As a second illustration of the mixture model and Dirichlet diffusion
tree software, I generated bivariate real data from a mixture of two
component distributions, with probabilities 0.3 and 0.7.  These two
distributions were not exactly Gaussian, and the two real variables
were not exactly independent within one of these components.
Accordingly, modeling this data well with a mixture of Gaussian
distributions will require more than two components in the mixture.

For the exact distribution used, see the source of the generation
program, in rgen.c.  I generated 1000 cases with this program, stored
in 'rdata', of which the first 500 are used for training, and the rest
for testing.

A two-component mixture model for the density estimation problem.

We can first see what happens when we model this data with a mixture
of two Gaussians - even though we know the data cannot be perfectly
modeled in this way.  We specify this two-component model using the
'mix-spec' and 'model-spec' commands, as follows:

    > mix-spec rlog.2 0 2 2 / 1 0.05:0.5:0.2 10
    > model-spec rlog.2 real 0.05:0.5:0.5:1

The 'mix-spec' command creates the log file "rlog.2".  The arguments
following the log file name are the number of input attributes in a
case (always 0 at present), the number of target attributes (2 for
this bivariate problem), and the number of mixture components to use
(2 for this model).  

The Dirichlet concentration parameter follows the "/".  In this model,
its value is 1 (unscaled, since there's no 'x'), which produces a
uniform prior for the single number determining the probabilities of
the two components.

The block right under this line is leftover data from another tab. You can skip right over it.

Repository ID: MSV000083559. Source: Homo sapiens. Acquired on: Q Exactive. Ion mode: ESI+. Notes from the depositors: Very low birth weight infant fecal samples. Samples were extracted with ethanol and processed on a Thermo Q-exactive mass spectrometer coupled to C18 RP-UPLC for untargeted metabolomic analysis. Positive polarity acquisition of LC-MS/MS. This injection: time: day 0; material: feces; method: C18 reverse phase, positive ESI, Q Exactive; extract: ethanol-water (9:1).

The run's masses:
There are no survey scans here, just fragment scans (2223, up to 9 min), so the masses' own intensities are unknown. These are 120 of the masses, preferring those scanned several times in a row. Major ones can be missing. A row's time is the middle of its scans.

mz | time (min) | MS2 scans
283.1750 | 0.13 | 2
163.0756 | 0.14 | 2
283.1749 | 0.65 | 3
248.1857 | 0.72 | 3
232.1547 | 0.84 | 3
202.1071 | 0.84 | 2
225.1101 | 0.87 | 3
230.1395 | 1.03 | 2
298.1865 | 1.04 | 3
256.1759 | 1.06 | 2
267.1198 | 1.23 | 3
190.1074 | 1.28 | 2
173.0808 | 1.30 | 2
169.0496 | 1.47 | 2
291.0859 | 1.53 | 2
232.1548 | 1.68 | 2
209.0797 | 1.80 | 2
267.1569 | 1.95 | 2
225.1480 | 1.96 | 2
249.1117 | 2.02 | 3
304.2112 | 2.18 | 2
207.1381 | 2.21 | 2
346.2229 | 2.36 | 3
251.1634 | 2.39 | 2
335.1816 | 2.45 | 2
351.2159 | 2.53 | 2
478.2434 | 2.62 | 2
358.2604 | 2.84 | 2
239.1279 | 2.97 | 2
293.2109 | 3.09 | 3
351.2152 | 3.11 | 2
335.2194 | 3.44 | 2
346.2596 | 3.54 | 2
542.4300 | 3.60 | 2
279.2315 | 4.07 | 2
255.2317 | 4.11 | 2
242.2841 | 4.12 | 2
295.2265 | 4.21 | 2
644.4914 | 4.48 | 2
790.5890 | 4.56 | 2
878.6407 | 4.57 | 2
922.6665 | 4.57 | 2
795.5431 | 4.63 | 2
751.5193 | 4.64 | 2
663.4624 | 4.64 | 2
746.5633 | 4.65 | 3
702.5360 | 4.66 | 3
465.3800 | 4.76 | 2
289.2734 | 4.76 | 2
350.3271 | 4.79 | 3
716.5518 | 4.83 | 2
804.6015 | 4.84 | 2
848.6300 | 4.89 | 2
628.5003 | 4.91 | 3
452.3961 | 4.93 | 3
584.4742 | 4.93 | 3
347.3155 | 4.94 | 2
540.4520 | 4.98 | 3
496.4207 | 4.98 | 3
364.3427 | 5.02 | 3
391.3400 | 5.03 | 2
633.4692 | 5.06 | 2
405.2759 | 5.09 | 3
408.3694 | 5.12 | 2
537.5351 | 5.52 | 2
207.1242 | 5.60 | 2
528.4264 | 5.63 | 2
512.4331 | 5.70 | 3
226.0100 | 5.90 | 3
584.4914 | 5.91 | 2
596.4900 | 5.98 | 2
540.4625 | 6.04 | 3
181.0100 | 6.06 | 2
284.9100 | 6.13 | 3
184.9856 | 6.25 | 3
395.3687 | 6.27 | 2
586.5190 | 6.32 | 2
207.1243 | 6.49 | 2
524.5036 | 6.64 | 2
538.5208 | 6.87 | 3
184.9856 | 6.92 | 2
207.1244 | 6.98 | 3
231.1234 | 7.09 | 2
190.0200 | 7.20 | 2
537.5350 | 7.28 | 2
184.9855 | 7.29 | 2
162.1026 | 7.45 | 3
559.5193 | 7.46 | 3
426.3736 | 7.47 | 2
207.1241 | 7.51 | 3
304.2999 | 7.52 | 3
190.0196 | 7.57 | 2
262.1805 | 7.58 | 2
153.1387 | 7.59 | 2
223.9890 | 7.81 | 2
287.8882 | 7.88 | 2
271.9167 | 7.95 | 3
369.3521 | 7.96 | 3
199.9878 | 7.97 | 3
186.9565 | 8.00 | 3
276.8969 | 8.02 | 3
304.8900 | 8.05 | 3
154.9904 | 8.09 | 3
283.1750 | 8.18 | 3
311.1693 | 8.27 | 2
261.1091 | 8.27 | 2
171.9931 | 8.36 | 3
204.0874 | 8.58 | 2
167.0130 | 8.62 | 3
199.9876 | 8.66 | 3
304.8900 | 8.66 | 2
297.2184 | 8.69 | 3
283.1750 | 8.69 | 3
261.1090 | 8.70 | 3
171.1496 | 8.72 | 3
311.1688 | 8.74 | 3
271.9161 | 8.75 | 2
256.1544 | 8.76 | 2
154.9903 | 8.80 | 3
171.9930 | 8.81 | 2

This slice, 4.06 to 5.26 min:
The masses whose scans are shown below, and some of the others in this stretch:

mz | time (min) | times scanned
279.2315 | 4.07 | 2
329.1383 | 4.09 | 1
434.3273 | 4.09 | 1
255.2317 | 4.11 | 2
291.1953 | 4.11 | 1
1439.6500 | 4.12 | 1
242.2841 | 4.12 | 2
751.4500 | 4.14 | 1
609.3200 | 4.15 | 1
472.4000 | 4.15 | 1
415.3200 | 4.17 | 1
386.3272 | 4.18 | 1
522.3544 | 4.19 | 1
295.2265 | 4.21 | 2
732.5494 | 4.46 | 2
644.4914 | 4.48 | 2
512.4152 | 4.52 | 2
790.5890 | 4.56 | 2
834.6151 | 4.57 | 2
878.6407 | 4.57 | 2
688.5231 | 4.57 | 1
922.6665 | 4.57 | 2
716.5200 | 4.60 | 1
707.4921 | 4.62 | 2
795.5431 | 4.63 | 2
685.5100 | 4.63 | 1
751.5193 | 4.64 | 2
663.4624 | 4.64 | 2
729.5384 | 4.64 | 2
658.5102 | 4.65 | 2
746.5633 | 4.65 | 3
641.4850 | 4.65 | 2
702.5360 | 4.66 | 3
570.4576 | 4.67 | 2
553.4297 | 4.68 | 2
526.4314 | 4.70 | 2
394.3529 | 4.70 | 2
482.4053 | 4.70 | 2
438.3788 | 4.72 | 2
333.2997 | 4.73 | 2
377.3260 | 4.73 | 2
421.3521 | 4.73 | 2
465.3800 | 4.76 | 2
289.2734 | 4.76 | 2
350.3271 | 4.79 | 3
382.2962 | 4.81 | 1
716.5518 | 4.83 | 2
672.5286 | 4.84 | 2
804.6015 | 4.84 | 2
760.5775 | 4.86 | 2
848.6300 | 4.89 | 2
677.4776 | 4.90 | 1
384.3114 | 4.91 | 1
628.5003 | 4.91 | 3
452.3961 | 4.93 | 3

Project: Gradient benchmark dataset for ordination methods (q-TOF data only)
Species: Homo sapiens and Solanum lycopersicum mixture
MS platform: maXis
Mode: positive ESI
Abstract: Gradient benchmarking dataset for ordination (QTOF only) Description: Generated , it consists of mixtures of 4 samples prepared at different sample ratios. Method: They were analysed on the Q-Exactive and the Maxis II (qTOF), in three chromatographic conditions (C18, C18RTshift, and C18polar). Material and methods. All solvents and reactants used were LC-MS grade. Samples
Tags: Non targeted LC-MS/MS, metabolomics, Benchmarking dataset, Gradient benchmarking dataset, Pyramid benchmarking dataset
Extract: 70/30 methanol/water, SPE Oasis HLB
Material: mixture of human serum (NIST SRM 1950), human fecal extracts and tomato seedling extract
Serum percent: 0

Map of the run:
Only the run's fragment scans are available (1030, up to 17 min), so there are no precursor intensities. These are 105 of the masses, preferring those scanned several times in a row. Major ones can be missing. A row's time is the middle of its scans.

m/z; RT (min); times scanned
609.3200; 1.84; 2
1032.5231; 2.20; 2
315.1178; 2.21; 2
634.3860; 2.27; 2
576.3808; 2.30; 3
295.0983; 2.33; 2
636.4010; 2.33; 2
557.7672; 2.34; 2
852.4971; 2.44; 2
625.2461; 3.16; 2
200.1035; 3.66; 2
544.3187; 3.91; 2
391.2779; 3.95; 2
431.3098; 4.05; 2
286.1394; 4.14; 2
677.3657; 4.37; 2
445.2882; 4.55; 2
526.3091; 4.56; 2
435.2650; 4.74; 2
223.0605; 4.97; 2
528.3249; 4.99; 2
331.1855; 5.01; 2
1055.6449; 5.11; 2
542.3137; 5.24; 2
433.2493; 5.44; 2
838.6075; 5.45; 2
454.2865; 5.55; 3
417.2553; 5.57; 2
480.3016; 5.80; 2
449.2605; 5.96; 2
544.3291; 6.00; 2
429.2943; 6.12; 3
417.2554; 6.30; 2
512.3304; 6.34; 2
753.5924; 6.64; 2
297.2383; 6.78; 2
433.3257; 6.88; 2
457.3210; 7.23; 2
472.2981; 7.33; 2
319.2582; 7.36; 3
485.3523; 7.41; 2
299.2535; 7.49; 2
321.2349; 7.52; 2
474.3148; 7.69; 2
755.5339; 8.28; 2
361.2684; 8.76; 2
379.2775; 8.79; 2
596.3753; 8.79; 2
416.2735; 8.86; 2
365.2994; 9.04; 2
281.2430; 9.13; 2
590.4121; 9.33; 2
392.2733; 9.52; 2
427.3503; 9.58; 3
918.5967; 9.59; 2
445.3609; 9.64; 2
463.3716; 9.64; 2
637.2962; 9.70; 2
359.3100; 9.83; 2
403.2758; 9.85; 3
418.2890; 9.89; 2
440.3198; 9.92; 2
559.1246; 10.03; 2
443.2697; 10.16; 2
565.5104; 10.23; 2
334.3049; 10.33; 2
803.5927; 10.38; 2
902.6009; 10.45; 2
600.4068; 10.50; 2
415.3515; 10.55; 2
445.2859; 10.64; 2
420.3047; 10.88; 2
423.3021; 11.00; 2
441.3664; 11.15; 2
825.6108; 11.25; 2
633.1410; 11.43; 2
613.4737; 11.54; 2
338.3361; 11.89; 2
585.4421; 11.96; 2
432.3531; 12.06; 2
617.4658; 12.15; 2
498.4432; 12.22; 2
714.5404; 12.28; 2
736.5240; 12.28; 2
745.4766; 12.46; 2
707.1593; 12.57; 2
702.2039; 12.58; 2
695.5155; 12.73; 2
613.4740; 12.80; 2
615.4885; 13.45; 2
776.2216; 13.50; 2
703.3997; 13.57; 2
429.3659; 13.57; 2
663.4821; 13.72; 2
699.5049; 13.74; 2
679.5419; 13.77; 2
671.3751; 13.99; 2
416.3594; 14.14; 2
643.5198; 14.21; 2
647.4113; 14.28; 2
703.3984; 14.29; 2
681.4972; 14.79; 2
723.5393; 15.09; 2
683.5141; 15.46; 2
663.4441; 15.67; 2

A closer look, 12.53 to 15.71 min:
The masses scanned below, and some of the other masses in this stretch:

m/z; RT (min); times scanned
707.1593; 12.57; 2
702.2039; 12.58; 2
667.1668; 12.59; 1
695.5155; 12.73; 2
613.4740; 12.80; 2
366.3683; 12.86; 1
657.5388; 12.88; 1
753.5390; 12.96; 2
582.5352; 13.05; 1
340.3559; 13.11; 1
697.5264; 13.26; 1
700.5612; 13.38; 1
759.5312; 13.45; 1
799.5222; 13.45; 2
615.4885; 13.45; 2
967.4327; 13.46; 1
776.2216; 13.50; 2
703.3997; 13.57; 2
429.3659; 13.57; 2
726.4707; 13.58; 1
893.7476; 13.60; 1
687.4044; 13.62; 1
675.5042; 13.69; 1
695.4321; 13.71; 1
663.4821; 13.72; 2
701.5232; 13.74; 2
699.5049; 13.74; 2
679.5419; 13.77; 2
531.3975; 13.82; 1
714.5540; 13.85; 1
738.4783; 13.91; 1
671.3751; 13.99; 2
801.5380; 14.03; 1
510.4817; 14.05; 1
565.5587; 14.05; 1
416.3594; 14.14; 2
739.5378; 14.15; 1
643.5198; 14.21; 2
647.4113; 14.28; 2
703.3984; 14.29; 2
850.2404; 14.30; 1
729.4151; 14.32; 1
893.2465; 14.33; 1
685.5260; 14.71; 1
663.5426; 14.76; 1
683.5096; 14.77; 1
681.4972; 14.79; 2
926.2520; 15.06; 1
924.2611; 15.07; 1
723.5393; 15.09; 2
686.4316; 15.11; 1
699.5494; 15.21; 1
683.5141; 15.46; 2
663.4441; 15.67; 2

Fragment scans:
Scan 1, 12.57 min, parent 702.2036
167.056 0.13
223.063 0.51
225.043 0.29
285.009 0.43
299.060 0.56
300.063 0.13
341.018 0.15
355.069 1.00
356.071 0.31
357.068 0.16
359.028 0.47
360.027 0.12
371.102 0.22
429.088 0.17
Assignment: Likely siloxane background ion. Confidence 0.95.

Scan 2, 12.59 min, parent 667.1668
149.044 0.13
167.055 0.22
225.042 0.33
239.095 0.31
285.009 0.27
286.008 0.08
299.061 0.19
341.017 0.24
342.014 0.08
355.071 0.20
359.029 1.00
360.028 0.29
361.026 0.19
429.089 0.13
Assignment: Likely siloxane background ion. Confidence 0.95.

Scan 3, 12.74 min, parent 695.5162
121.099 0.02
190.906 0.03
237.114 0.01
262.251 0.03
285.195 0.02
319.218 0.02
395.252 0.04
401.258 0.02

The "offset" parameters of the two components represent the Gaussian
means when modeling real data.  Hyperparameters determine the prior
means and standard deviations of these offsets (separately for the two
target attributes); priors for these hyperparameters are specified in
'mix-spec'.  In the above command, the prior for the mean of an offset
is Gaussian with standard deviation 10 (the last argument).  The
standard deviations for the offsets are given a hierarchical prior,
with a higher-level hyperparameter common to both the lower-level
standard deviations.  The top-level precision (standard deviation to
the power -2) is given a Gamma prior with mean 0.05 and shape
parameter 0.5; the precisions for the lower-level hyperparameters have
Gamma priors with mean given by the higher-level precision, and shape
parameter 0.2.  This is all specified by the second-to-last argument
of 'mix-spec'.

A similar hierarchical scheme is used for the "noise" standard
deviations (the standard deviations of the Gaussian distributions in
the mixture), except that this scheme has three levels - a top-level
hyperparameter, a hyperparameter for each target attribute, and
hyperparameters for each target for each component.  The 'model-spec'
command gives the top-level mean, and the shape parameters for the
Gamma priors going down the hierarchy.

We next specify where the data comes from, with 'data-spec':

    > data-spec rlog.2 0 2 / rdata@1:500 . rdata@501:1000 .

This says that there are 0 input attributes and 2 target attributes.

For this finite model, we can specify that all the Markov chain
updates should be done with Gibbs sampling, as follows:

    > mc-spec rlog.2 repeat 20 gibbs-indicators gibbs-params gibbs-hypers

The "repeat 20" just repeats these operations in a single iteration,
to reduce the volume of data stored in the log file.

Finally, we run the Markov chain simulation for 100 iterations:

    > mix-mc rlog.2 100

This takes 2.9 seconds on the system used (see Ex-system.doc) Once it
has finished, we can look at the hyperparameters and component
parameters at various iterations.  The last iteration should look